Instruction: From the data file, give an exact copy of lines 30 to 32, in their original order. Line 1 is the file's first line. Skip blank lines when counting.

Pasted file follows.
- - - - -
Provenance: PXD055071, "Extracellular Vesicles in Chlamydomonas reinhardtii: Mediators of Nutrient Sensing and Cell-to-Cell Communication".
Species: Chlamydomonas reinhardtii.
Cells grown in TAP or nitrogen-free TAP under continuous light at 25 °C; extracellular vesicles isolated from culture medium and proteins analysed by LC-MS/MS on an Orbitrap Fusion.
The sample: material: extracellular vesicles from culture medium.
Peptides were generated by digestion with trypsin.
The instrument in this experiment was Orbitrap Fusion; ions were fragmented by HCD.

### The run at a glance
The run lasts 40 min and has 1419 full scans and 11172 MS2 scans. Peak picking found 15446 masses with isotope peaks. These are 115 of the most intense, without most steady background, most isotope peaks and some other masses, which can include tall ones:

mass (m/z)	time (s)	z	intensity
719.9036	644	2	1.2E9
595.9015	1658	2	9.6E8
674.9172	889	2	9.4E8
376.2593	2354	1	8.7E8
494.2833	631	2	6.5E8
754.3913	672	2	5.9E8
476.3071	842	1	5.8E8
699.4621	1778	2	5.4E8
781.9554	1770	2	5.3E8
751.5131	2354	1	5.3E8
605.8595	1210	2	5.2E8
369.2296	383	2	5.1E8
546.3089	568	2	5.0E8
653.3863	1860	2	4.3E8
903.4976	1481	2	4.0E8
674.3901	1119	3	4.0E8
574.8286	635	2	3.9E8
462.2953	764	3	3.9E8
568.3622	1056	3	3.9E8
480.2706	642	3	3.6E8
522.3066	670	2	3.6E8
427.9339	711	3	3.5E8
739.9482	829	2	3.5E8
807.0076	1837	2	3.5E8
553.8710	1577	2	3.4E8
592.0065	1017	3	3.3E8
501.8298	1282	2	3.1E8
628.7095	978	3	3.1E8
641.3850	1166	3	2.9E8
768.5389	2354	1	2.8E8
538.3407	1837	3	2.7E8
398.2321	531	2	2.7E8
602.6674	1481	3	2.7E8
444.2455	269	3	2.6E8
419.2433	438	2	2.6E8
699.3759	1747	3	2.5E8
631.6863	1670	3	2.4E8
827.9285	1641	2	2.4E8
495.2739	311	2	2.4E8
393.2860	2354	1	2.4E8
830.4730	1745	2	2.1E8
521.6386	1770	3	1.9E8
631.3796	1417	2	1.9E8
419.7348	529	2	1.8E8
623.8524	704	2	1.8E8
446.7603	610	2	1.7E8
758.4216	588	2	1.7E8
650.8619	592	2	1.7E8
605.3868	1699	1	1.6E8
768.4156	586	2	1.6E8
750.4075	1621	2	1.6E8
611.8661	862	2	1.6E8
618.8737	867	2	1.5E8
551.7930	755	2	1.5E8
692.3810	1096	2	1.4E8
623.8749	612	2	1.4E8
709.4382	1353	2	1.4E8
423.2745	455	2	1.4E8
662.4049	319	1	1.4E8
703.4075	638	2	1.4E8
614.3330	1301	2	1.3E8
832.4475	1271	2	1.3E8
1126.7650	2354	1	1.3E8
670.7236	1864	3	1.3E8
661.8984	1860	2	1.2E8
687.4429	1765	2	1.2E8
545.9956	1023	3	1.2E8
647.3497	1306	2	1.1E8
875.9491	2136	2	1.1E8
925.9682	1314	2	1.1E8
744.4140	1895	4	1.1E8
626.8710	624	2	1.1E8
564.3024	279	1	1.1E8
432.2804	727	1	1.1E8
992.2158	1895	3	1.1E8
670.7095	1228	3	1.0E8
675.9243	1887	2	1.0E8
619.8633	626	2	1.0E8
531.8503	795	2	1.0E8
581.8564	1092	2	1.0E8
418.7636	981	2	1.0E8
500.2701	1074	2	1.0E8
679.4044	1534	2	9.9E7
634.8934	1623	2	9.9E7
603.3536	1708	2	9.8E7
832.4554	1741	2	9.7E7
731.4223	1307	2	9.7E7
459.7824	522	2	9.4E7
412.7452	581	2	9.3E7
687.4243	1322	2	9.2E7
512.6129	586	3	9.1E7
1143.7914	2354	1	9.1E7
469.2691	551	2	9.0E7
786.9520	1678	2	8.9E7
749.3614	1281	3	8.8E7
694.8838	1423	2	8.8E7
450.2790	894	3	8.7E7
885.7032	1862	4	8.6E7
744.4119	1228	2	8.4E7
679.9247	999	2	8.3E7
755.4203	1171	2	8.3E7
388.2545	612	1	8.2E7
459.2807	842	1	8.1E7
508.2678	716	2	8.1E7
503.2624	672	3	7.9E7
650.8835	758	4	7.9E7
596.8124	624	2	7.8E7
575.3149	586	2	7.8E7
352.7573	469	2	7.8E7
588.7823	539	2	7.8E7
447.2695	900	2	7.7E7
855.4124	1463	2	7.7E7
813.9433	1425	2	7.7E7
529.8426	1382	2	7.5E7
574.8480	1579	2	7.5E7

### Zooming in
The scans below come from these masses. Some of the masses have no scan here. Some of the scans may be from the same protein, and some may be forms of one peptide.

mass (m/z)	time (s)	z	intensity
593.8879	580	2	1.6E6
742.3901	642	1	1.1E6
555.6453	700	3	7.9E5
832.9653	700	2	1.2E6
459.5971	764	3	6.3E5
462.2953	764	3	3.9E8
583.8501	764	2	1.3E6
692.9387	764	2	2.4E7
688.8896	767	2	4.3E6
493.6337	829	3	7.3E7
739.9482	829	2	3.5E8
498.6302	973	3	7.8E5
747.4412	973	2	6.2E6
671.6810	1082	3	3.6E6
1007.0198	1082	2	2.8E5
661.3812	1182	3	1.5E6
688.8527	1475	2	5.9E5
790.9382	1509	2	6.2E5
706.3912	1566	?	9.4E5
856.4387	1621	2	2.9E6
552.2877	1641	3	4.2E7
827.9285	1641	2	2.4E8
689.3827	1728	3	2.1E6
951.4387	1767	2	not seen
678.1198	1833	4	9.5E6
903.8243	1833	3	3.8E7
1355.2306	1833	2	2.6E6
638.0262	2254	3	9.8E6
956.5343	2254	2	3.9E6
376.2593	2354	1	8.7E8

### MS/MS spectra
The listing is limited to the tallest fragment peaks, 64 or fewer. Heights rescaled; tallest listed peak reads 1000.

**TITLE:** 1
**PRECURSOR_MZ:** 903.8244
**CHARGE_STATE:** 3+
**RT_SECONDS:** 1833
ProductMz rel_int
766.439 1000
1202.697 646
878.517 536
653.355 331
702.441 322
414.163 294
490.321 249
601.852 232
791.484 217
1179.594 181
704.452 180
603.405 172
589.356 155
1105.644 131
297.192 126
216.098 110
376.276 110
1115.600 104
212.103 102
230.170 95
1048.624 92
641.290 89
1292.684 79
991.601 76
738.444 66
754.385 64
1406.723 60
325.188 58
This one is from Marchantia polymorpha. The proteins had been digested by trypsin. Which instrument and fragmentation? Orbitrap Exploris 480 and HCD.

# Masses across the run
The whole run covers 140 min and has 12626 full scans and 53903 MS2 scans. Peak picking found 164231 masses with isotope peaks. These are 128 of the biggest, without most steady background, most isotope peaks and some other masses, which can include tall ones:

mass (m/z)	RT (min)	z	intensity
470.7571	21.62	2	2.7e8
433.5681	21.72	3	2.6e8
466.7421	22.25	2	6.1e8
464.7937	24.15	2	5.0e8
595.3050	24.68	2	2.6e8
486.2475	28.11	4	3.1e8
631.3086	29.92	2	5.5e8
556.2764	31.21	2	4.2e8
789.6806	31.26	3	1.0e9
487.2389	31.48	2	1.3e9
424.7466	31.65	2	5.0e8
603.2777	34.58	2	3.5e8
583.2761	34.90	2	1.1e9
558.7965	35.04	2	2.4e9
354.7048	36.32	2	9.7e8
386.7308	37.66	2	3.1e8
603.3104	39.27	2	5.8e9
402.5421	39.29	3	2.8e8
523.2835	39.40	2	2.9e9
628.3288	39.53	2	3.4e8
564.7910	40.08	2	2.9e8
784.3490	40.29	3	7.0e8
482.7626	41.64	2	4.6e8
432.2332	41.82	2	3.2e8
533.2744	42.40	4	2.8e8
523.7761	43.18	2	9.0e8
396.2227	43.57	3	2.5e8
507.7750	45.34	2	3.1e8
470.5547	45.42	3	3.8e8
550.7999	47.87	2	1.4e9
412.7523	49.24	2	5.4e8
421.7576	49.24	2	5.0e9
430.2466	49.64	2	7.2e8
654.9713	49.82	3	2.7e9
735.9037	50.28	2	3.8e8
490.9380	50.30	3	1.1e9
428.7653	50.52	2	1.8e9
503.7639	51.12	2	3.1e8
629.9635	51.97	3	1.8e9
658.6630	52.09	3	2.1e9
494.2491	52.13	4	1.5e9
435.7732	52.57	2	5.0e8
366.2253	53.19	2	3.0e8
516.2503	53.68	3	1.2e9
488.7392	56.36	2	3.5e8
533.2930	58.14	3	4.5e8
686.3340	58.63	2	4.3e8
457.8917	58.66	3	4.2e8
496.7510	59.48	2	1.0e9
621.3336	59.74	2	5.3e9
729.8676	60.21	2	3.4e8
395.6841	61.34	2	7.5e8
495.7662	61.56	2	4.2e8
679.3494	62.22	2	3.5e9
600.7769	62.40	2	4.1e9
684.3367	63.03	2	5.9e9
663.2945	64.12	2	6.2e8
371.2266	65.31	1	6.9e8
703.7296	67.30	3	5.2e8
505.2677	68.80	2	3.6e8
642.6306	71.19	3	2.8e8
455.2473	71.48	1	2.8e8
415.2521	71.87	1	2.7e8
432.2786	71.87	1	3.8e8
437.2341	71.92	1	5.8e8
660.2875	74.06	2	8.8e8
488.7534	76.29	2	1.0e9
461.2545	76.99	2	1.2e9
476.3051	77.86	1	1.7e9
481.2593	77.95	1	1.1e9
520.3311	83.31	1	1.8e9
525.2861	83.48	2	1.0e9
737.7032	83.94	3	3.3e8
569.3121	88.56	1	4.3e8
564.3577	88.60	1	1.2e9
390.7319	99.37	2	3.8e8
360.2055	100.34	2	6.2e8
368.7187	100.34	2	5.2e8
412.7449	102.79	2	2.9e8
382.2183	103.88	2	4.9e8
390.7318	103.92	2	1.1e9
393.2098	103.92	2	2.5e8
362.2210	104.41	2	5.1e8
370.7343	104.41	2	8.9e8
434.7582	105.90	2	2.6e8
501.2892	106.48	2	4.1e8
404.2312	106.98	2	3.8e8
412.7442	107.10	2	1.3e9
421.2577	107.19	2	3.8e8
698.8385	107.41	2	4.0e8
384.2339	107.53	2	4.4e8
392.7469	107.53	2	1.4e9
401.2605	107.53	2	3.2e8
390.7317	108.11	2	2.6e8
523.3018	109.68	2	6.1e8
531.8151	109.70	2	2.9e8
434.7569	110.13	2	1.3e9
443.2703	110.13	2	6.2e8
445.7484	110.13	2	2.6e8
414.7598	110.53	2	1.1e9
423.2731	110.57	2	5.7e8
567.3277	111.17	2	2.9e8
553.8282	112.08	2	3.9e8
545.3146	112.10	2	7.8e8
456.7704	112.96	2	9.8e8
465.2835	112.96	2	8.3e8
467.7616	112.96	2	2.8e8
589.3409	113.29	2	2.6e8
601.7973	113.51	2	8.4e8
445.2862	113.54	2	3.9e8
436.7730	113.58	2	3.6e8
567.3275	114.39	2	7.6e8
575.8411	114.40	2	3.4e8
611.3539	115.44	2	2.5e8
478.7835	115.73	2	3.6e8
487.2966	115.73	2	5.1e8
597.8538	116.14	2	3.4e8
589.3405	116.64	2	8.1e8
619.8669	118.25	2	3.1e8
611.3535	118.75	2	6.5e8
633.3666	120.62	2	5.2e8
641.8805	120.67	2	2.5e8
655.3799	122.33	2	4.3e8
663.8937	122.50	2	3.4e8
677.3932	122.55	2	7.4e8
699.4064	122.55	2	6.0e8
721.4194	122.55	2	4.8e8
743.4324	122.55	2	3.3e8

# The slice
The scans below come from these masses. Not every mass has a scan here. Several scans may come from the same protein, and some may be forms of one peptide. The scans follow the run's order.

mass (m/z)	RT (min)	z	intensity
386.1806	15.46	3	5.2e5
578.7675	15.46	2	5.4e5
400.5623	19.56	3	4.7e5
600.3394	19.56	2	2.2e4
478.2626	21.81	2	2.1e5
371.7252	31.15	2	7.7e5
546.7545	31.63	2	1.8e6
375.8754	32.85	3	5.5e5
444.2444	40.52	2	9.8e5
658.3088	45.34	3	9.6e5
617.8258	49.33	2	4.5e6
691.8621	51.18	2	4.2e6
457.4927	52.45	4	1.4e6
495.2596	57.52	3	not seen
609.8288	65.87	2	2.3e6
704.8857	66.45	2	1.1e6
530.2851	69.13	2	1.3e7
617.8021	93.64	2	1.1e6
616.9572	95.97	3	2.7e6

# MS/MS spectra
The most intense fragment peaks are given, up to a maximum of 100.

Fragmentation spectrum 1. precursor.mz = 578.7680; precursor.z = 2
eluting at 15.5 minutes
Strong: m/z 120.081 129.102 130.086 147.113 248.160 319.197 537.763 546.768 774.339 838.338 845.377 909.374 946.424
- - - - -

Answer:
522.3066	670	2	3.6E8
427.9339	711	3	3.5E8
739.9482	829	2	3.5E8